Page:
Seung Chan Lim, better known as Slim, spent 10 years making software, working in computer science and interaction design at MAYA Design where he was the Assistant Director of Engineering. After some soul searching he began to ask why he was doing what he was doing, and at the suggestion of a mentor, he went out to do something different, something he didn't understand. He went to art school.
Slim's book explores how making works (as a process), what it means (to make something), and why it matters (to our lives). Through this exploration the book also investigates the ethics of our relationship to Computer Technology, and proposes a new direction.
I love the idea of learning something new and unfamiliar as a way of expanding one's perspective. Two of my favorite articles/talks in recent years that relate to this topic are Bill Buxton's article on how to keep innovating and Paula Scher's Ted Talk on finding fun in the unfamiliar.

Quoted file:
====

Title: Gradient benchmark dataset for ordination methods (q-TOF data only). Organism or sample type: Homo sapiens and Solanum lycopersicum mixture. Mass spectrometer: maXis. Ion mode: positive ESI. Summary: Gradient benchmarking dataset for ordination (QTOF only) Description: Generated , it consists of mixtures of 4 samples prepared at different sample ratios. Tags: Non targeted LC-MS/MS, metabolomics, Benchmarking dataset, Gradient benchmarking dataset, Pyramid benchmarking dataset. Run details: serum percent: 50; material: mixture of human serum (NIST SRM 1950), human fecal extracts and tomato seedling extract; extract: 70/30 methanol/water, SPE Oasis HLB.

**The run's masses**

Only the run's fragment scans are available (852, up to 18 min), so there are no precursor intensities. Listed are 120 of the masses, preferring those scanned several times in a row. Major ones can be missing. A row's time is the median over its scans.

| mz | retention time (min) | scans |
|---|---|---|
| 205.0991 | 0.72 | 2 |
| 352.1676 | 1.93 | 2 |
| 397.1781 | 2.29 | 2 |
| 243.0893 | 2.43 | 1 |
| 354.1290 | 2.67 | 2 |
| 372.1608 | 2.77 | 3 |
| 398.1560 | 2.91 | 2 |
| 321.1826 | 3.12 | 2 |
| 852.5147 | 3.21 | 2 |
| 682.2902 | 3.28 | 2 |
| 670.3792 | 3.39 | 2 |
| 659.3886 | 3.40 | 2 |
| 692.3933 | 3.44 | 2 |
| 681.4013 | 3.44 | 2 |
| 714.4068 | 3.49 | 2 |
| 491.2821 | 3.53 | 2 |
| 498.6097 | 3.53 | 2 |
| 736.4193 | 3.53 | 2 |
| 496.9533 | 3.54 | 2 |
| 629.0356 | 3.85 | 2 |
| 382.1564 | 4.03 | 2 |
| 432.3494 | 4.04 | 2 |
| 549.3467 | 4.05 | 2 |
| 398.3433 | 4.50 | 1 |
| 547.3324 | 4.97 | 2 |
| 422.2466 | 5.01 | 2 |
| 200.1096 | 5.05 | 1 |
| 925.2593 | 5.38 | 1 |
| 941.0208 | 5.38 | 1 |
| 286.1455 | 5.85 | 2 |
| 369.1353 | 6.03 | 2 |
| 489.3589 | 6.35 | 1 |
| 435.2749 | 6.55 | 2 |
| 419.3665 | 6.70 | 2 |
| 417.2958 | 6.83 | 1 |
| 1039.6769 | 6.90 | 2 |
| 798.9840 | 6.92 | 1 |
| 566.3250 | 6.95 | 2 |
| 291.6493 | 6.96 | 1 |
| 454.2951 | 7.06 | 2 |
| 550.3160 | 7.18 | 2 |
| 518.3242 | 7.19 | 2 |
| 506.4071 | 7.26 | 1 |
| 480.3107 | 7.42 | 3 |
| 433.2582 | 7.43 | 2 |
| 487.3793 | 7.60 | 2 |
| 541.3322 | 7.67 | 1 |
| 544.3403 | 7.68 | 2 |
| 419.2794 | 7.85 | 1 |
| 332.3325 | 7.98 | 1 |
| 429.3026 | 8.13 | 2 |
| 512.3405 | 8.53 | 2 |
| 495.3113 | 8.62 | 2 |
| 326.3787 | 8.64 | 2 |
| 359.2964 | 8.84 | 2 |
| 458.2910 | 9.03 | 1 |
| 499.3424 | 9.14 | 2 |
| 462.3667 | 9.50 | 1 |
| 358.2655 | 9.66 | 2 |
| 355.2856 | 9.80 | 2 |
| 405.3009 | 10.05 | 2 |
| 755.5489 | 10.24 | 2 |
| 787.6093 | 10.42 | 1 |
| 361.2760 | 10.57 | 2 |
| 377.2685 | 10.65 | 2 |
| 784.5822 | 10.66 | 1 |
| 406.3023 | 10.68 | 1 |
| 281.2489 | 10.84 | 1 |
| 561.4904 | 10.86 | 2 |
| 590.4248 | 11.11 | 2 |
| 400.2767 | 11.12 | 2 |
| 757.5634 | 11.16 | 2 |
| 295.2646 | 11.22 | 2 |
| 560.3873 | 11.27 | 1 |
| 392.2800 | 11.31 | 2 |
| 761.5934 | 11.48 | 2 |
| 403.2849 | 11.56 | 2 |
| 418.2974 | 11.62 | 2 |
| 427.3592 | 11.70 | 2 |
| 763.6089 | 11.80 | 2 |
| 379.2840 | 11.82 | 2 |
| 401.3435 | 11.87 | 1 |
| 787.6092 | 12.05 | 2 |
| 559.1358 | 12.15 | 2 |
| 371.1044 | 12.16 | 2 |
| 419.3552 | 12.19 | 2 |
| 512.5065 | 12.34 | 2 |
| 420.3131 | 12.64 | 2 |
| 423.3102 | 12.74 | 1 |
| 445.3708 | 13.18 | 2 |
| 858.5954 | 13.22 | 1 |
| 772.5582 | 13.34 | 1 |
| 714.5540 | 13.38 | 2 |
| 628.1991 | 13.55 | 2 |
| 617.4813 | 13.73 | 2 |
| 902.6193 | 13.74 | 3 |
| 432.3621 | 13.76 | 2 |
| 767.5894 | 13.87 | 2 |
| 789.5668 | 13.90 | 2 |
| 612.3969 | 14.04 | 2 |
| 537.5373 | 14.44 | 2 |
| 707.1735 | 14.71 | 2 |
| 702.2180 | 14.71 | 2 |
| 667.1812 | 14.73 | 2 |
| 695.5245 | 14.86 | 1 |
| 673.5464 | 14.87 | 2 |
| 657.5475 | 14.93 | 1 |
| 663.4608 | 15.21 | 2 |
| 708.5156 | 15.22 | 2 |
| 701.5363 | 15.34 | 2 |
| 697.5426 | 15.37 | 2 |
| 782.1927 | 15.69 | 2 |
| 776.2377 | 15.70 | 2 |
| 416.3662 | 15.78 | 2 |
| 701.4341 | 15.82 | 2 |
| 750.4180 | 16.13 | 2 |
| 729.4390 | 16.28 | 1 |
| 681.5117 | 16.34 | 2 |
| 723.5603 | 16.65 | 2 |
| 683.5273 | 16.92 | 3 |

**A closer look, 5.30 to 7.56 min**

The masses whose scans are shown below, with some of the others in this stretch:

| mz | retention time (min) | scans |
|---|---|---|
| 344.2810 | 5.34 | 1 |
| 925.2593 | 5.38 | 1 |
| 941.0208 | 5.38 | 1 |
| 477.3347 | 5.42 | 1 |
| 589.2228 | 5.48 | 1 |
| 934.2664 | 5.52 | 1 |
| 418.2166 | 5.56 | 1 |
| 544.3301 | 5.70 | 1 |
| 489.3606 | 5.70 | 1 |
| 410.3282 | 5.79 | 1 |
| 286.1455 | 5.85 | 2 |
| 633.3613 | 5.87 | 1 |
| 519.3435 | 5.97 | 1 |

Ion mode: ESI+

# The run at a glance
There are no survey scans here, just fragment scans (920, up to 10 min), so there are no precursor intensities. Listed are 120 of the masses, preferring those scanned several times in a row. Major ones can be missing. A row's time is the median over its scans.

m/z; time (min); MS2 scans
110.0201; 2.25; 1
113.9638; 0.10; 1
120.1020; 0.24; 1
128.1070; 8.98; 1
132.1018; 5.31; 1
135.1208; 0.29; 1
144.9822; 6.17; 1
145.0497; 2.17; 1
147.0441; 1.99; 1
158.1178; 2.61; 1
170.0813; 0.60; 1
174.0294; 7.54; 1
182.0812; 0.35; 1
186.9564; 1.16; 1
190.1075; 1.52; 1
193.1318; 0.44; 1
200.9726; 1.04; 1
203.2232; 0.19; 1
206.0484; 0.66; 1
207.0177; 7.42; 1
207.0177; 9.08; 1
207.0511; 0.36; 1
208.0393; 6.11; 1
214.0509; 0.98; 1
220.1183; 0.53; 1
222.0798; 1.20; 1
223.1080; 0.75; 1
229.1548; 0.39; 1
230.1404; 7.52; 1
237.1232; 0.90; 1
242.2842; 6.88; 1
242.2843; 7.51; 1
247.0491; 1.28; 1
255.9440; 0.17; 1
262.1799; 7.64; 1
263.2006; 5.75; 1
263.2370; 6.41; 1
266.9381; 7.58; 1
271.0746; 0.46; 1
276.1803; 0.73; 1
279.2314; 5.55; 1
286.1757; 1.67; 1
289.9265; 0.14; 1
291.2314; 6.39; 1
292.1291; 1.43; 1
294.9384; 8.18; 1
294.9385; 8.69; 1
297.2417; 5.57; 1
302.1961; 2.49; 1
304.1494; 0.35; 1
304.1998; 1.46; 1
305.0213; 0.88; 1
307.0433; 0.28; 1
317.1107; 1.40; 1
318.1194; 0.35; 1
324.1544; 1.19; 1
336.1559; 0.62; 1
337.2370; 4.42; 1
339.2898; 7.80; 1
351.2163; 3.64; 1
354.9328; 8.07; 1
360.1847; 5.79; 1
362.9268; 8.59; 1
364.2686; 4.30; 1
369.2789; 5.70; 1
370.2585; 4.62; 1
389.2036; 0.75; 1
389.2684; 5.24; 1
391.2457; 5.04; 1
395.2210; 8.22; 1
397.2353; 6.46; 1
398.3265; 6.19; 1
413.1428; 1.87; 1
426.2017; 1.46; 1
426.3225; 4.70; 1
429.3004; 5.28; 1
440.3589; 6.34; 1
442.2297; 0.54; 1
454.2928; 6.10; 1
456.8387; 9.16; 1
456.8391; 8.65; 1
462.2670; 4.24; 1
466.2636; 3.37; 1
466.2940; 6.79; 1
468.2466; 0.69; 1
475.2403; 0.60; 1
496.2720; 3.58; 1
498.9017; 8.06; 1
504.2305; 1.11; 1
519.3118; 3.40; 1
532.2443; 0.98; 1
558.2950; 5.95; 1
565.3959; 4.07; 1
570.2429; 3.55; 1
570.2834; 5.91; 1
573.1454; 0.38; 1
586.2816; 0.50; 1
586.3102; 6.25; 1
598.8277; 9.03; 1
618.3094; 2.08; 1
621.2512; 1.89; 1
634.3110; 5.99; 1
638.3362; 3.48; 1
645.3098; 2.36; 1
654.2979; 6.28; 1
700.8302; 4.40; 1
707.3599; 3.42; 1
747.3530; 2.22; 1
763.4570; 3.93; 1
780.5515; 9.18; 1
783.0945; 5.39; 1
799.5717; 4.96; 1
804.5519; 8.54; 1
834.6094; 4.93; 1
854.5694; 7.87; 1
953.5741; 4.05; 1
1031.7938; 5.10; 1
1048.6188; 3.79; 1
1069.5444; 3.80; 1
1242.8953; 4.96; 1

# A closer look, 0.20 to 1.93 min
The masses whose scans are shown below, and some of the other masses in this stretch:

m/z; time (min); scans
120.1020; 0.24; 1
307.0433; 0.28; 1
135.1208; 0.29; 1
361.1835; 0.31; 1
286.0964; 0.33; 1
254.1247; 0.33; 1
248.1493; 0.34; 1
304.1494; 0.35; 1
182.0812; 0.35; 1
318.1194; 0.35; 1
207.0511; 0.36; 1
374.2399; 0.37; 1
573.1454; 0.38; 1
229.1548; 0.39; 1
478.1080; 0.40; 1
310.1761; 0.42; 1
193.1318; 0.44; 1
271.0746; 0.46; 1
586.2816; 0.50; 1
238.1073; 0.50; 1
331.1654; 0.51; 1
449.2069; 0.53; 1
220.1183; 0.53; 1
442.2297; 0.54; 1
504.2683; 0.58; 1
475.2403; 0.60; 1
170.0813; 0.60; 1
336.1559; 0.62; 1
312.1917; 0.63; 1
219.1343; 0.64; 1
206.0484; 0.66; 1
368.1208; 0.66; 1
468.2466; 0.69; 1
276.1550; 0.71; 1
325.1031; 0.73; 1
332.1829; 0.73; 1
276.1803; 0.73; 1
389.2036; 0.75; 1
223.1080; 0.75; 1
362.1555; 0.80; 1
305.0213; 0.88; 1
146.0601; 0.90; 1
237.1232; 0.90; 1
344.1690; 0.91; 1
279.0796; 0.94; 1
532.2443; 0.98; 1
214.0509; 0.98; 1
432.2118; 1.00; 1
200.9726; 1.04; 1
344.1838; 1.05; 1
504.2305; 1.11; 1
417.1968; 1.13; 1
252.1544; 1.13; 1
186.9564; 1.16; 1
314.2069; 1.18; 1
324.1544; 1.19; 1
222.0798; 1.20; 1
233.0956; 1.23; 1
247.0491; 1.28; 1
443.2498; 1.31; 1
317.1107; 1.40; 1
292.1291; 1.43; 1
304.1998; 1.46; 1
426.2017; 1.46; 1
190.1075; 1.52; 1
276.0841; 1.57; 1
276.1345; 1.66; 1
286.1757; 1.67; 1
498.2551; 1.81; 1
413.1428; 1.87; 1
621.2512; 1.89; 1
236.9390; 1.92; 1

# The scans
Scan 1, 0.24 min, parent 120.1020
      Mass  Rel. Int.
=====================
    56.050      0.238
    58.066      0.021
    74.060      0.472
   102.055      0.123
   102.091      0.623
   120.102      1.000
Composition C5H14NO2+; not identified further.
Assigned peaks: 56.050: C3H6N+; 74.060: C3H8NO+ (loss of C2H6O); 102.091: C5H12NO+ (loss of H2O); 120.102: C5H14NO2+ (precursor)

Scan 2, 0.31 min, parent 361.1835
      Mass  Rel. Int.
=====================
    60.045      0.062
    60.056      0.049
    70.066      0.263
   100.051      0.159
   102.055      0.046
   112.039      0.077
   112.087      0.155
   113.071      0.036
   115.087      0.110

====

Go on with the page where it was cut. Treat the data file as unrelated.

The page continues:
Judging by the introduction video, the book looks to be substantial, exploratory, humble, and inspiring. I'm really looking forward to reading it.
The book is being funded now, so if you want to see it happen like I do, you can back this project on Kickstarter.